Event, The (2015)

Loznitsa expertly puts footage together from Leningrad in August 1991 as tens of thousands of nervous Russians filled the streets, with the political fate of their country hanging in the balance after communist hardliners staged what would become a failed coup d’état to revive the collapsing Soviet Union. 

Rating: 3.5 out of 5.

Review #2,417

Dir. Sergei Loznitsa
2015 | Netherlands/Belgium | Documentary/History | 70 mins | 1.66:1 | Russian & English
Not rated – likely to be PG13

Plot: In August 1991 a failed coup d’état led by a group of hard-core communists in Moscow ended the 70-year-long rule of the Soviets. In Leningrad, thousands of confused, scared, excited and desperate people poured into the streets to become a part of the event, which was supposed to change their destiny.
Awards: Official Selection (Venice & Toronto)
Source: Atoms & Void

Accessibility Index
Subject Matter: Moderate
Narrative Style: Straightforward
Pace: Slightly Slow
Audience Type: Niche Arthouse

Viewed: MUBI
Spoilers: No

One of the world’s foremost screen chroniclers of Soviet history, Sergei Loznitsa has been one of the most important discoveries for me since last year. 

Having been intrigued by Soviet history ever since I developed an interest in the Cold War after being introduced by a very good friend to the strategy game, ‘Twilight Struggle’, I’ve managed to survey a few of Loznitsa’s works so far, including Blockade (2006), Donbass (2018), The Trial (2018), and what I think is his masterpiece, State Funeral (2019).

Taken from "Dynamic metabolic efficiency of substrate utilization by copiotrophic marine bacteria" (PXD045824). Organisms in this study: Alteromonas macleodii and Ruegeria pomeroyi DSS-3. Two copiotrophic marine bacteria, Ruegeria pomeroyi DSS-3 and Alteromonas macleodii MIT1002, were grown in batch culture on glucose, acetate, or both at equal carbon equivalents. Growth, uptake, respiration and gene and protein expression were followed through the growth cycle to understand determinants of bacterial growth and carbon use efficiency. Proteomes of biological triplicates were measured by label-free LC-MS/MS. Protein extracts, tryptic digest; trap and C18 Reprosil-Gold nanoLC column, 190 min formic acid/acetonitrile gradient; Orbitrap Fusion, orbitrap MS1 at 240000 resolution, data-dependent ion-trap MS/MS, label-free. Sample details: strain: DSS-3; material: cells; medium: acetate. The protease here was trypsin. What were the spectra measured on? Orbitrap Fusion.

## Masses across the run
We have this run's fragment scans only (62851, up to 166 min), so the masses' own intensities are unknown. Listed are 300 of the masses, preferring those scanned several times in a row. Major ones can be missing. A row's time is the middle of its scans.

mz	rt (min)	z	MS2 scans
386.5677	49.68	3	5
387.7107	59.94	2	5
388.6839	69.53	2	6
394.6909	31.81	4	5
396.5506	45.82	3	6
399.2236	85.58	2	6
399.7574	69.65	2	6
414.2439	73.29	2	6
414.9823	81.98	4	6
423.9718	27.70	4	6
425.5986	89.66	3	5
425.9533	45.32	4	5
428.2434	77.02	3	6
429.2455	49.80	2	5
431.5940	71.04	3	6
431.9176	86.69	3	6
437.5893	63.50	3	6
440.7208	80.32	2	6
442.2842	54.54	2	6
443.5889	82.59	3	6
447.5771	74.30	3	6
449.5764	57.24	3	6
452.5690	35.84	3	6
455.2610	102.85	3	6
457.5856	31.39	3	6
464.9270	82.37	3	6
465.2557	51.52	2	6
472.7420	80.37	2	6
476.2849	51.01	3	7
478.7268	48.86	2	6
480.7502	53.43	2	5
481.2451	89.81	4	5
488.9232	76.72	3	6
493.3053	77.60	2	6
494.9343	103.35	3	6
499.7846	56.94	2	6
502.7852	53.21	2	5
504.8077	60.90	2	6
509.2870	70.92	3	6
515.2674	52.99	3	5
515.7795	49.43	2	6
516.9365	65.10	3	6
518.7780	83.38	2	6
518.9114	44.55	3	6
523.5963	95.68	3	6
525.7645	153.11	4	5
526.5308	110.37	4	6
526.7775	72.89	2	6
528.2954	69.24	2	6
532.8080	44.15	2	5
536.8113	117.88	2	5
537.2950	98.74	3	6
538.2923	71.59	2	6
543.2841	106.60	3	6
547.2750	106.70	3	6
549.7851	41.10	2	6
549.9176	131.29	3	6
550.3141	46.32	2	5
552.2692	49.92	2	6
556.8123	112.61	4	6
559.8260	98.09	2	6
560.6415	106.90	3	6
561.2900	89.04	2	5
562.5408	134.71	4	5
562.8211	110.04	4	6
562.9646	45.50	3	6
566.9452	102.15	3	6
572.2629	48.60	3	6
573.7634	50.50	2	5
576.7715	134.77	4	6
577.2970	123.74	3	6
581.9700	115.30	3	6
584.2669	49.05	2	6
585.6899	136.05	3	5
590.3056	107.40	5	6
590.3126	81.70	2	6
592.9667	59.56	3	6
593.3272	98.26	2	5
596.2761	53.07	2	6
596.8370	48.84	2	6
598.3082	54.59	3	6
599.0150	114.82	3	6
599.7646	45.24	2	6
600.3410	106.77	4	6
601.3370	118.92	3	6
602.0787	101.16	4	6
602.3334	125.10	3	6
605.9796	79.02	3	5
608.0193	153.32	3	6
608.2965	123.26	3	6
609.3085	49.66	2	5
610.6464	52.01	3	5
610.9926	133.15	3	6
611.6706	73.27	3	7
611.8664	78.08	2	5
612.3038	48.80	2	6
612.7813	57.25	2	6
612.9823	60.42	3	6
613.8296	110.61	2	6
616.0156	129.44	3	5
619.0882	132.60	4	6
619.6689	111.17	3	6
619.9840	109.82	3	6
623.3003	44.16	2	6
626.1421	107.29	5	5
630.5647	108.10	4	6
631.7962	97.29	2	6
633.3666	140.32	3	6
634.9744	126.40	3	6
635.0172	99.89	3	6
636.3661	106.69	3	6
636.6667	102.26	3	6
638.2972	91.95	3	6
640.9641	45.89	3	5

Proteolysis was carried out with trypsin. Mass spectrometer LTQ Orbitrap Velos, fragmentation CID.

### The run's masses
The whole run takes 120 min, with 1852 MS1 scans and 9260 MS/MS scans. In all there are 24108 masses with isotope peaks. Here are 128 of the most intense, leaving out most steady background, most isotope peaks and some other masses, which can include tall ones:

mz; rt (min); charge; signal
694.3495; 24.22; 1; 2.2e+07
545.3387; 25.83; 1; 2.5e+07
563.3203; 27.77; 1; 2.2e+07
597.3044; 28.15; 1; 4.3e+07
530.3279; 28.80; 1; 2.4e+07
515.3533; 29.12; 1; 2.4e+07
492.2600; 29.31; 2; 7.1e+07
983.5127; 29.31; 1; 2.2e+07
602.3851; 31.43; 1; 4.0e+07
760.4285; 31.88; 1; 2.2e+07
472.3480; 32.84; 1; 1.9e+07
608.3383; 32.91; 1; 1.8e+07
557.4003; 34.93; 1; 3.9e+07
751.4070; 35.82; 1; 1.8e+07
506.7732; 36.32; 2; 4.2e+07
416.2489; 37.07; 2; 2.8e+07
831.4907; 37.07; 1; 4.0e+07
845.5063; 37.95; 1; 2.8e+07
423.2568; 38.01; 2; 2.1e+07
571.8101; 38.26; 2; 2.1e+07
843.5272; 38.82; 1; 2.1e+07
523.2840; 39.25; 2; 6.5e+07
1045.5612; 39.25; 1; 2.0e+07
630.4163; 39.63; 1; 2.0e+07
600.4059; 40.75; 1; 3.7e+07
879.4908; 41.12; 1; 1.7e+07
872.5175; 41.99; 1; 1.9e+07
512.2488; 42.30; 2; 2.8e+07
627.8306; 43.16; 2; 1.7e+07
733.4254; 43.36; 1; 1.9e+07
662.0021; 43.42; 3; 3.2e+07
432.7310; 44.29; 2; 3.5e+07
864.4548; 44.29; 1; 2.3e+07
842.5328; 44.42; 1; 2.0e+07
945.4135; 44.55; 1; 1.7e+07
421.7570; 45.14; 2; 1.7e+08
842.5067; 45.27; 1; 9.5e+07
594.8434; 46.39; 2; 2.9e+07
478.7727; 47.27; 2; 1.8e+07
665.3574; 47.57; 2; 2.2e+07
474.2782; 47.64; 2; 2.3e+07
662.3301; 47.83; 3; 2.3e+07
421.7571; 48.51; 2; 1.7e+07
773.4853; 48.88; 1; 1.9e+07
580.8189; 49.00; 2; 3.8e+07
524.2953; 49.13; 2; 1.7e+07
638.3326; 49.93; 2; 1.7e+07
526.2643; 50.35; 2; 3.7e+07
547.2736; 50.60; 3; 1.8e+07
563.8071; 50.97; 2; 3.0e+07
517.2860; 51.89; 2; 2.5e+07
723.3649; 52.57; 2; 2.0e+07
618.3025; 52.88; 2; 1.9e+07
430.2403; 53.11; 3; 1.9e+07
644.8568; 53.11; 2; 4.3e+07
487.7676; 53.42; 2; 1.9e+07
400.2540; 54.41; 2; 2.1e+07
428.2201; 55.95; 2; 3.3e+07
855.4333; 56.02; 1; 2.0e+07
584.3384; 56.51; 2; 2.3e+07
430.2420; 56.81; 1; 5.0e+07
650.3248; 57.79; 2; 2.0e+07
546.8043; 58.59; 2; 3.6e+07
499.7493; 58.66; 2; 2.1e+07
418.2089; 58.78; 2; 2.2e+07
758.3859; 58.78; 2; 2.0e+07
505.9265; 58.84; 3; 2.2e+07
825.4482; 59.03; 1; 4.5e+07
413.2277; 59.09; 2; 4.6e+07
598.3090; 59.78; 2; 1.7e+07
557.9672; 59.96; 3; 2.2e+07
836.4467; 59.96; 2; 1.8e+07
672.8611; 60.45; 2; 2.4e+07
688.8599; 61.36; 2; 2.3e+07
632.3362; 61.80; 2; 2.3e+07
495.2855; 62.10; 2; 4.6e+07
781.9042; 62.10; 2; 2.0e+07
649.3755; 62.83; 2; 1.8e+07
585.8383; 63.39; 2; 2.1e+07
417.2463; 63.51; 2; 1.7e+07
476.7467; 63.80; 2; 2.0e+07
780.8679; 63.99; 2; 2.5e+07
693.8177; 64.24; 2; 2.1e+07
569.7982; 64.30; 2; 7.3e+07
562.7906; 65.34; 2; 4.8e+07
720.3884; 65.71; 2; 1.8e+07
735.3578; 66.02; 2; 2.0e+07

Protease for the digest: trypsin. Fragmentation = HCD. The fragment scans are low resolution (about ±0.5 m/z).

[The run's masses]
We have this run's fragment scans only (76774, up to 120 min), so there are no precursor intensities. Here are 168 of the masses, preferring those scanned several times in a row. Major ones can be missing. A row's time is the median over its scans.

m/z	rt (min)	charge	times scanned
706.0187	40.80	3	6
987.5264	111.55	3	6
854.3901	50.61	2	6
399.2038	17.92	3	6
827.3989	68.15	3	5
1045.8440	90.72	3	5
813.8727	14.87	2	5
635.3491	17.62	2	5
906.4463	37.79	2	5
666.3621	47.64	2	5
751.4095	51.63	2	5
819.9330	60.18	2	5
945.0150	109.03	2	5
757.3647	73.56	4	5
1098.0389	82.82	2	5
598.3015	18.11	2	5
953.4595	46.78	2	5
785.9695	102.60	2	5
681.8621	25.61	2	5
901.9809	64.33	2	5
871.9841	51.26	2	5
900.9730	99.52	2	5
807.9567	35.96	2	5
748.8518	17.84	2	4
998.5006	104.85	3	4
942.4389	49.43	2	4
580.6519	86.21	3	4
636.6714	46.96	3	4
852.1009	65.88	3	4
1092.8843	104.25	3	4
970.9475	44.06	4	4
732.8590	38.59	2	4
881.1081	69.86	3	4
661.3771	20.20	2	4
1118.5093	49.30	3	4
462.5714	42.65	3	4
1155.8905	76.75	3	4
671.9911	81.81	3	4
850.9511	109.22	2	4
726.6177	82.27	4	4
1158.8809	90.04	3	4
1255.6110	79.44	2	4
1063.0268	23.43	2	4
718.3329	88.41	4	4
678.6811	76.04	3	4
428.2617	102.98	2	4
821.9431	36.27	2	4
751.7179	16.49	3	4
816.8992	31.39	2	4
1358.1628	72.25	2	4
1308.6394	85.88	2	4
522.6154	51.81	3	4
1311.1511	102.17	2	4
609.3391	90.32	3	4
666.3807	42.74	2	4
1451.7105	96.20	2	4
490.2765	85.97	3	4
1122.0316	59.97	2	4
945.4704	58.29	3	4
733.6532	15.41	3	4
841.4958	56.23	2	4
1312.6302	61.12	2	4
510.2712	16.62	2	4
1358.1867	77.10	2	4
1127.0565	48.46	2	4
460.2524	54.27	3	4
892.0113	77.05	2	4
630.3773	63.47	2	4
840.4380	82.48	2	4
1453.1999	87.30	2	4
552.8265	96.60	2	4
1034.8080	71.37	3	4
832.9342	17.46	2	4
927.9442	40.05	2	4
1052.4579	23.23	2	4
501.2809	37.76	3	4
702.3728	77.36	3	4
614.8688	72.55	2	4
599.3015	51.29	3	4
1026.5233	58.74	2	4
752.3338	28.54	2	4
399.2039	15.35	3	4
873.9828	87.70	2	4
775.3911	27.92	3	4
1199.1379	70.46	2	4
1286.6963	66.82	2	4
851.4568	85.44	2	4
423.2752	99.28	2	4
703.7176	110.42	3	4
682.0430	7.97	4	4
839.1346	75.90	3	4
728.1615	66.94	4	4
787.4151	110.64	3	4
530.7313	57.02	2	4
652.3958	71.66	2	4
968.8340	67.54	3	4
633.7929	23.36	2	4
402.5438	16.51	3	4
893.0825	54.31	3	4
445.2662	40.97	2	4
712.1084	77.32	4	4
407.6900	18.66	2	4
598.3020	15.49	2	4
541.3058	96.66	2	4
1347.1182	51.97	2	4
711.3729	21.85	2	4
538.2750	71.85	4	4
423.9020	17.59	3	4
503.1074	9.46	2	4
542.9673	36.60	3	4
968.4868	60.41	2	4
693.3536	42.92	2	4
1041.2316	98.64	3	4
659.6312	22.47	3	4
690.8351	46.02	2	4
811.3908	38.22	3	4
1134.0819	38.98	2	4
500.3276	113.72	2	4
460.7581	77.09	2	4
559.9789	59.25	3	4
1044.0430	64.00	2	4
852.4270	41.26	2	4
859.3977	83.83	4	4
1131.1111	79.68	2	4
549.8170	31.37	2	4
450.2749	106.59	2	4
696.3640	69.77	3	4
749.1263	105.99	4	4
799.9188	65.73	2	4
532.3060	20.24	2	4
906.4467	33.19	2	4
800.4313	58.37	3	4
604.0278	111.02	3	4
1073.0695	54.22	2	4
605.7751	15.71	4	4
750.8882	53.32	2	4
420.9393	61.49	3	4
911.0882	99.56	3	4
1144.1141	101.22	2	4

Here in The Event, we are transported back in time to the final moments before the collapse of the Soviet Union. 

Together with tens of thousands of Russians who filled the streets on those few fateful days in August 1991, the camera crew captured anxious faces and the nervous energy in the air in Leningrad.  One could only imagine similar scenarios in countless other cities in Russia. 

“Our great country is in mortal danger.”

We feel the momentous occasion as the political fate of Russia hung in the balance after communist hardliners staged what would become a failed coup d’état to revive the Soviet Union. 

As we see some citizens gear up to defend their city from any military attack should the country fall into the wrong hands again, we begin to understand the thin line between peace and aggression, and hope and despair. 

One might find the title to be a misnomer—nothing much really happens during the course of the film; well, have it any other way, and the world might have been so much different today.  Putin makes a quick ‘cameo’ if your eyes are sharp enough.   

Grade: B+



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